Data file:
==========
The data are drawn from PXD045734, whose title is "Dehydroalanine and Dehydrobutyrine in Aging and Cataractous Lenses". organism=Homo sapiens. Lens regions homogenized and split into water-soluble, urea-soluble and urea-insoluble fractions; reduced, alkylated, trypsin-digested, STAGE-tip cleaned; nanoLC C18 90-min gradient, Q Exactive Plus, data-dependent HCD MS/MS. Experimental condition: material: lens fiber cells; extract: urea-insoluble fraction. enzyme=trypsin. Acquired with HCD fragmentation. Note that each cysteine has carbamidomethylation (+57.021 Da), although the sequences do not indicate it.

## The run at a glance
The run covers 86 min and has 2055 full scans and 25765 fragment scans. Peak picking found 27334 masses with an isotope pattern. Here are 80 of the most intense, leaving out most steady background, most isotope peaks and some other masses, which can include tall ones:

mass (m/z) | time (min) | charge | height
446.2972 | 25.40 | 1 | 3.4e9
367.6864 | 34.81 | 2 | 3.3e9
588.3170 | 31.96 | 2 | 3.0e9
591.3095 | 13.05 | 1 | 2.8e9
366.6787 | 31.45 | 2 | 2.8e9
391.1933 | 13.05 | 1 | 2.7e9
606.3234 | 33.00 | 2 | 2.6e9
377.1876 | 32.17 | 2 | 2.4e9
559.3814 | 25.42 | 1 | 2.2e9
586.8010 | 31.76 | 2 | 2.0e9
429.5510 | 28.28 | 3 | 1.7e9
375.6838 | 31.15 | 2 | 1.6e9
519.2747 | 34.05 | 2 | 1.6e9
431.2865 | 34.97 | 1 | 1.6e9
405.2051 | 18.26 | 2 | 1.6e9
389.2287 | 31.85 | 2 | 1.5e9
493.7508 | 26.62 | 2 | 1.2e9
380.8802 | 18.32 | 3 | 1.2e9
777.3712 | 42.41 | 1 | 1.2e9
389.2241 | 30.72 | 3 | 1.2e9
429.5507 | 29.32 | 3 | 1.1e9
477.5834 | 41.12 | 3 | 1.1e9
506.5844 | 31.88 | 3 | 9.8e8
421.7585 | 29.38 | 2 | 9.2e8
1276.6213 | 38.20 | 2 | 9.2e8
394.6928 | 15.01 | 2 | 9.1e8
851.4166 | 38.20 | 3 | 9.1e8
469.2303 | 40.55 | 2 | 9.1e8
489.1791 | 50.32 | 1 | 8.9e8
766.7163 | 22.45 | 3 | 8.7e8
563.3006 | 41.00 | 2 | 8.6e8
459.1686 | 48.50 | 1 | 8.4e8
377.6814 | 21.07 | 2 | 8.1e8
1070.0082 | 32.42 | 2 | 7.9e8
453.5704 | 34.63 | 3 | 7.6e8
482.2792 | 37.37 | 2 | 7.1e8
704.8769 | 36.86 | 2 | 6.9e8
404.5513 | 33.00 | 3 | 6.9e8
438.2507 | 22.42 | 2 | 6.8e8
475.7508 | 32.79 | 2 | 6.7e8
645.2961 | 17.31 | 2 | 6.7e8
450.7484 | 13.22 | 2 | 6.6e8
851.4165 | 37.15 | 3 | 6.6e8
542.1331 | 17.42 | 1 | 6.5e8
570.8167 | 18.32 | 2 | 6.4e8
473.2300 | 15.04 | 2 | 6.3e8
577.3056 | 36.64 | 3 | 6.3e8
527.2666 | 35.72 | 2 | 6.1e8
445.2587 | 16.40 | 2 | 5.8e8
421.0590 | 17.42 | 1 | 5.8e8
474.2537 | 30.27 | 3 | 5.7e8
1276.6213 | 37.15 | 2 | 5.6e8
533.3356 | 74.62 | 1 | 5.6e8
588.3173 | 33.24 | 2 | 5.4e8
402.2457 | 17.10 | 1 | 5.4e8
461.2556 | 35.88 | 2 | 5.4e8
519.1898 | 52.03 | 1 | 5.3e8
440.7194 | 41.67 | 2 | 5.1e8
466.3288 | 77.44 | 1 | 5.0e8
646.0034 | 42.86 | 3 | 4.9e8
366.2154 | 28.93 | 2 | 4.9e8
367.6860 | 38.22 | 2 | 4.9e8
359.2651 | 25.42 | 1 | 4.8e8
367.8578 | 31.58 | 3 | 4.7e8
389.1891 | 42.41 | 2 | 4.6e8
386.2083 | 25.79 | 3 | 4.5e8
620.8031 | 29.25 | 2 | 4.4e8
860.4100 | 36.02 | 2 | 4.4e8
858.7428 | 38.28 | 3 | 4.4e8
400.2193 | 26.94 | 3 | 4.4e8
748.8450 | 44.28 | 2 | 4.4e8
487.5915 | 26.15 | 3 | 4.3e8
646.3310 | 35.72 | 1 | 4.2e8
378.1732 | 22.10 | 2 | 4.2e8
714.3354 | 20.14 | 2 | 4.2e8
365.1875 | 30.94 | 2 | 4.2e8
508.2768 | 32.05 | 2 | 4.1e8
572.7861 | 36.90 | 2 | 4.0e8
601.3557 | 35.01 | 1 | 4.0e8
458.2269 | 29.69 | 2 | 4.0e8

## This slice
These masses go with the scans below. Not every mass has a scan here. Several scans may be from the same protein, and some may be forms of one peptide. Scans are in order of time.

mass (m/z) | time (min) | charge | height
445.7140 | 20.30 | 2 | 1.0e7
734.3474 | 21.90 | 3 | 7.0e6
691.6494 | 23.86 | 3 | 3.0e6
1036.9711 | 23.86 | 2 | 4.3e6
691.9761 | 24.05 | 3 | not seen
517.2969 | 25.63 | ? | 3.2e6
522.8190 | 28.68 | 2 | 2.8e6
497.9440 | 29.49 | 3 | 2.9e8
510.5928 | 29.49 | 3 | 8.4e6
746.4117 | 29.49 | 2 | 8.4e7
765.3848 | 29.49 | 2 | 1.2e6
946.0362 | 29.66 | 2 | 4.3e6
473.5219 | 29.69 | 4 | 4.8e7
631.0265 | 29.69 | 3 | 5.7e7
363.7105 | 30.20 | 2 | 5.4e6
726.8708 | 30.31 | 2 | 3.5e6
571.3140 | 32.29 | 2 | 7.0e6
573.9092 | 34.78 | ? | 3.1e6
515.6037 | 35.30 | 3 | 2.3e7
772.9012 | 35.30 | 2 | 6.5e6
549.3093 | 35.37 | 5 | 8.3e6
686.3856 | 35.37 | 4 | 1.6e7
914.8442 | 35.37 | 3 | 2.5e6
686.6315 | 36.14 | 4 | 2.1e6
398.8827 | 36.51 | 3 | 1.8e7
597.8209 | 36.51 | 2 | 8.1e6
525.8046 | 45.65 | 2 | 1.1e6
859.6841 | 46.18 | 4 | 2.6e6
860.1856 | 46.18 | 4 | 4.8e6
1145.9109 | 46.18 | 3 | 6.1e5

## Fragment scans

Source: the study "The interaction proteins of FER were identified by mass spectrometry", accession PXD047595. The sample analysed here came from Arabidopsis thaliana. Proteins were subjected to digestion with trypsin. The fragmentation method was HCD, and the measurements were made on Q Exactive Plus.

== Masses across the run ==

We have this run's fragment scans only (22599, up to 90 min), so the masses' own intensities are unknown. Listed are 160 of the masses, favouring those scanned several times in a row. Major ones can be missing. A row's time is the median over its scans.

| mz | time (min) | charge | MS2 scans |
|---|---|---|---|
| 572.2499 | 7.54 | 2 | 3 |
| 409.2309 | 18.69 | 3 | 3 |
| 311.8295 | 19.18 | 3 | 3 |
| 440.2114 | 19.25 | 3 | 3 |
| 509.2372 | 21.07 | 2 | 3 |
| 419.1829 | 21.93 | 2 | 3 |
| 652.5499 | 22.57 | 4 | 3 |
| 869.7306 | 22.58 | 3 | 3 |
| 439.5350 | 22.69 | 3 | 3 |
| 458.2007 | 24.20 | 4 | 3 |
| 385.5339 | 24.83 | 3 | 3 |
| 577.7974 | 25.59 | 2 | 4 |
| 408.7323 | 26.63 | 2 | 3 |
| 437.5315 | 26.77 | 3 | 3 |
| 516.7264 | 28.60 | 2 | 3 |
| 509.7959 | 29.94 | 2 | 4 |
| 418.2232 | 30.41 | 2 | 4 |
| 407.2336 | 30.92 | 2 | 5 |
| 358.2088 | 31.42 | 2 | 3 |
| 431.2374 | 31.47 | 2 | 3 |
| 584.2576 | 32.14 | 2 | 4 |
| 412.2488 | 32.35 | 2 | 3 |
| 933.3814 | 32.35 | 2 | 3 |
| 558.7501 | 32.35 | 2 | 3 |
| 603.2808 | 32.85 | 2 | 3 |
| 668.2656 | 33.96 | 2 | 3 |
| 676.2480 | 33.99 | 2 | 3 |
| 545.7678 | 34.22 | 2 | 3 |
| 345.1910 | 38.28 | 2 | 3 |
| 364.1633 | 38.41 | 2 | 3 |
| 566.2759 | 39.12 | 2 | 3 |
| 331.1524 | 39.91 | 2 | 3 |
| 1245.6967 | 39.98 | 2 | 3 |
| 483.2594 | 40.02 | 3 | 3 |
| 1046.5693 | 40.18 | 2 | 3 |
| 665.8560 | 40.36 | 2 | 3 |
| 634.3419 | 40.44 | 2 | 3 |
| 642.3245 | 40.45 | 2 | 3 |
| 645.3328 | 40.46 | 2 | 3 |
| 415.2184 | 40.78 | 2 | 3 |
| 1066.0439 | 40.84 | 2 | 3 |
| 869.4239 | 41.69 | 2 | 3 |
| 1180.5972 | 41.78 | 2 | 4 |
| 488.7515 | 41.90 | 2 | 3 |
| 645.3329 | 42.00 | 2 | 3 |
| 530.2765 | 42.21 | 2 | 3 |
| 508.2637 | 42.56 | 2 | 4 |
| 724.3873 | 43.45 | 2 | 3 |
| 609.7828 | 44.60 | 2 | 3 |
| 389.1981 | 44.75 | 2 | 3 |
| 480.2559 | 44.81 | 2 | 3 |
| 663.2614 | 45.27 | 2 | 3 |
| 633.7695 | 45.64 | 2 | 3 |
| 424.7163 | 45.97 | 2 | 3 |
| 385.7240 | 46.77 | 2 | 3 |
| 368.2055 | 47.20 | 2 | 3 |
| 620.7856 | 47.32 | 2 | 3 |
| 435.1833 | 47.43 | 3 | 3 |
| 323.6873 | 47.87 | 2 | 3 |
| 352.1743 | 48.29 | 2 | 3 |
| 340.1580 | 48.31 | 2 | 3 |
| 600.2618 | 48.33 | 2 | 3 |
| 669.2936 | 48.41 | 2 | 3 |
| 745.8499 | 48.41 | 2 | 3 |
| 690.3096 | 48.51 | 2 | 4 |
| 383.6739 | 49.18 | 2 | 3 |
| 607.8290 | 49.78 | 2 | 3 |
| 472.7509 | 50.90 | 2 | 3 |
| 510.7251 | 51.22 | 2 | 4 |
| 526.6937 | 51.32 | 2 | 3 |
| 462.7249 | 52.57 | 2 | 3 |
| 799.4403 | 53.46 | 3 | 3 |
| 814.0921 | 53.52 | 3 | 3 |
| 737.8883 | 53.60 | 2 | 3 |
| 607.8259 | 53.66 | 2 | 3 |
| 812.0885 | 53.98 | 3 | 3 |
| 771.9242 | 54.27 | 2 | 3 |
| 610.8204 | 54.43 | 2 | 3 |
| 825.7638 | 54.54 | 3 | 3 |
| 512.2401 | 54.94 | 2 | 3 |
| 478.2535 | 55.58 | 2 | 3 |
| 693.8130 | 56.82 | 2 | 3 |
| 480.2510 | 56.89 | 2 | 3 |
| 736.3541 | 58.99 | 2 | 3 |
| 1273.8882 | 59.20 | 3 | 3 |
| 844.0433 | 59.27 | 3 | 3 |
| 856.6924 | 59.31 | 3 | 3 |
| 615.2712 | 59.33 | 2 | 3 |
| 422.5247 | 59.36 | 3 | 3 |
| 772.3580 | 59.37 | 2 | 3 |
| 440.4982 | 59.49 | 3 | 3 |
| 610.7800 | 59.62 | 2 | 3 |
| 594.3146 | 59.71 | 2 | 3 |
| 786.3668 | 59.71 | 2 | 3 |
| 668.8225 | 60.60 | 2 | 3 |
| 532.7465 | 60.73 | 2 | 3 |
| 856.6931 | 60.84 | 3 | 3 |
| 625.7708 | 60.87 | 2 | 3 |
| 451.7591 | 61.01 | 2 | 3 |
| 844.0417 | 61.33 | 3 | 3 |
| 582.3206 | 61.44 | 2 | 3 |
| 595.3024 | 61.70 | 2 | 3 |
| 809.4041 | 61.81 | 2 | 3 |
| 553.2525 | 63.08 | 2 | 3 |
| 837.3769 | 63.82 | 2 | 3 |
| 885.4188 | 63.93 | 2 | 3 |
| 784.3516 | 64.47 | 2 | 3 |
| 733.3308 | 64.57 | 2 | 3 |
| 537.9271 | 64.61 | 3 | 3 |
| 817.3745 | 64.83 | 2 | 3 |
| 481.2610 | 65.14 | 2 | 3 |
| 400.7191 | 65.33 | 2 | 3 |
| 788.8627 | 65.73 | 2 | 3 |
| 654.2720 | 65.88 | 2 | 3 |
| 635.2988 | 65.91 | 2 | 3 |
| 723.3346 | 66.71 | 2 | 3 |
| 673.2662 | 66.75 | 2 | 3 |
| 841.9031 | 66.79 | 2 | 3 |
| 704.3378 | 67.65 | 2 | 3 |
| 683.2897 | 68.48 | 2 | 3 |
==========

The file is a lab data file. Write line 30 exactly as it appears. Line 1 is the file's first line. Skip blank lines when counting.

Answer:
394.6928 | 15.01 | 2 | 9.1e8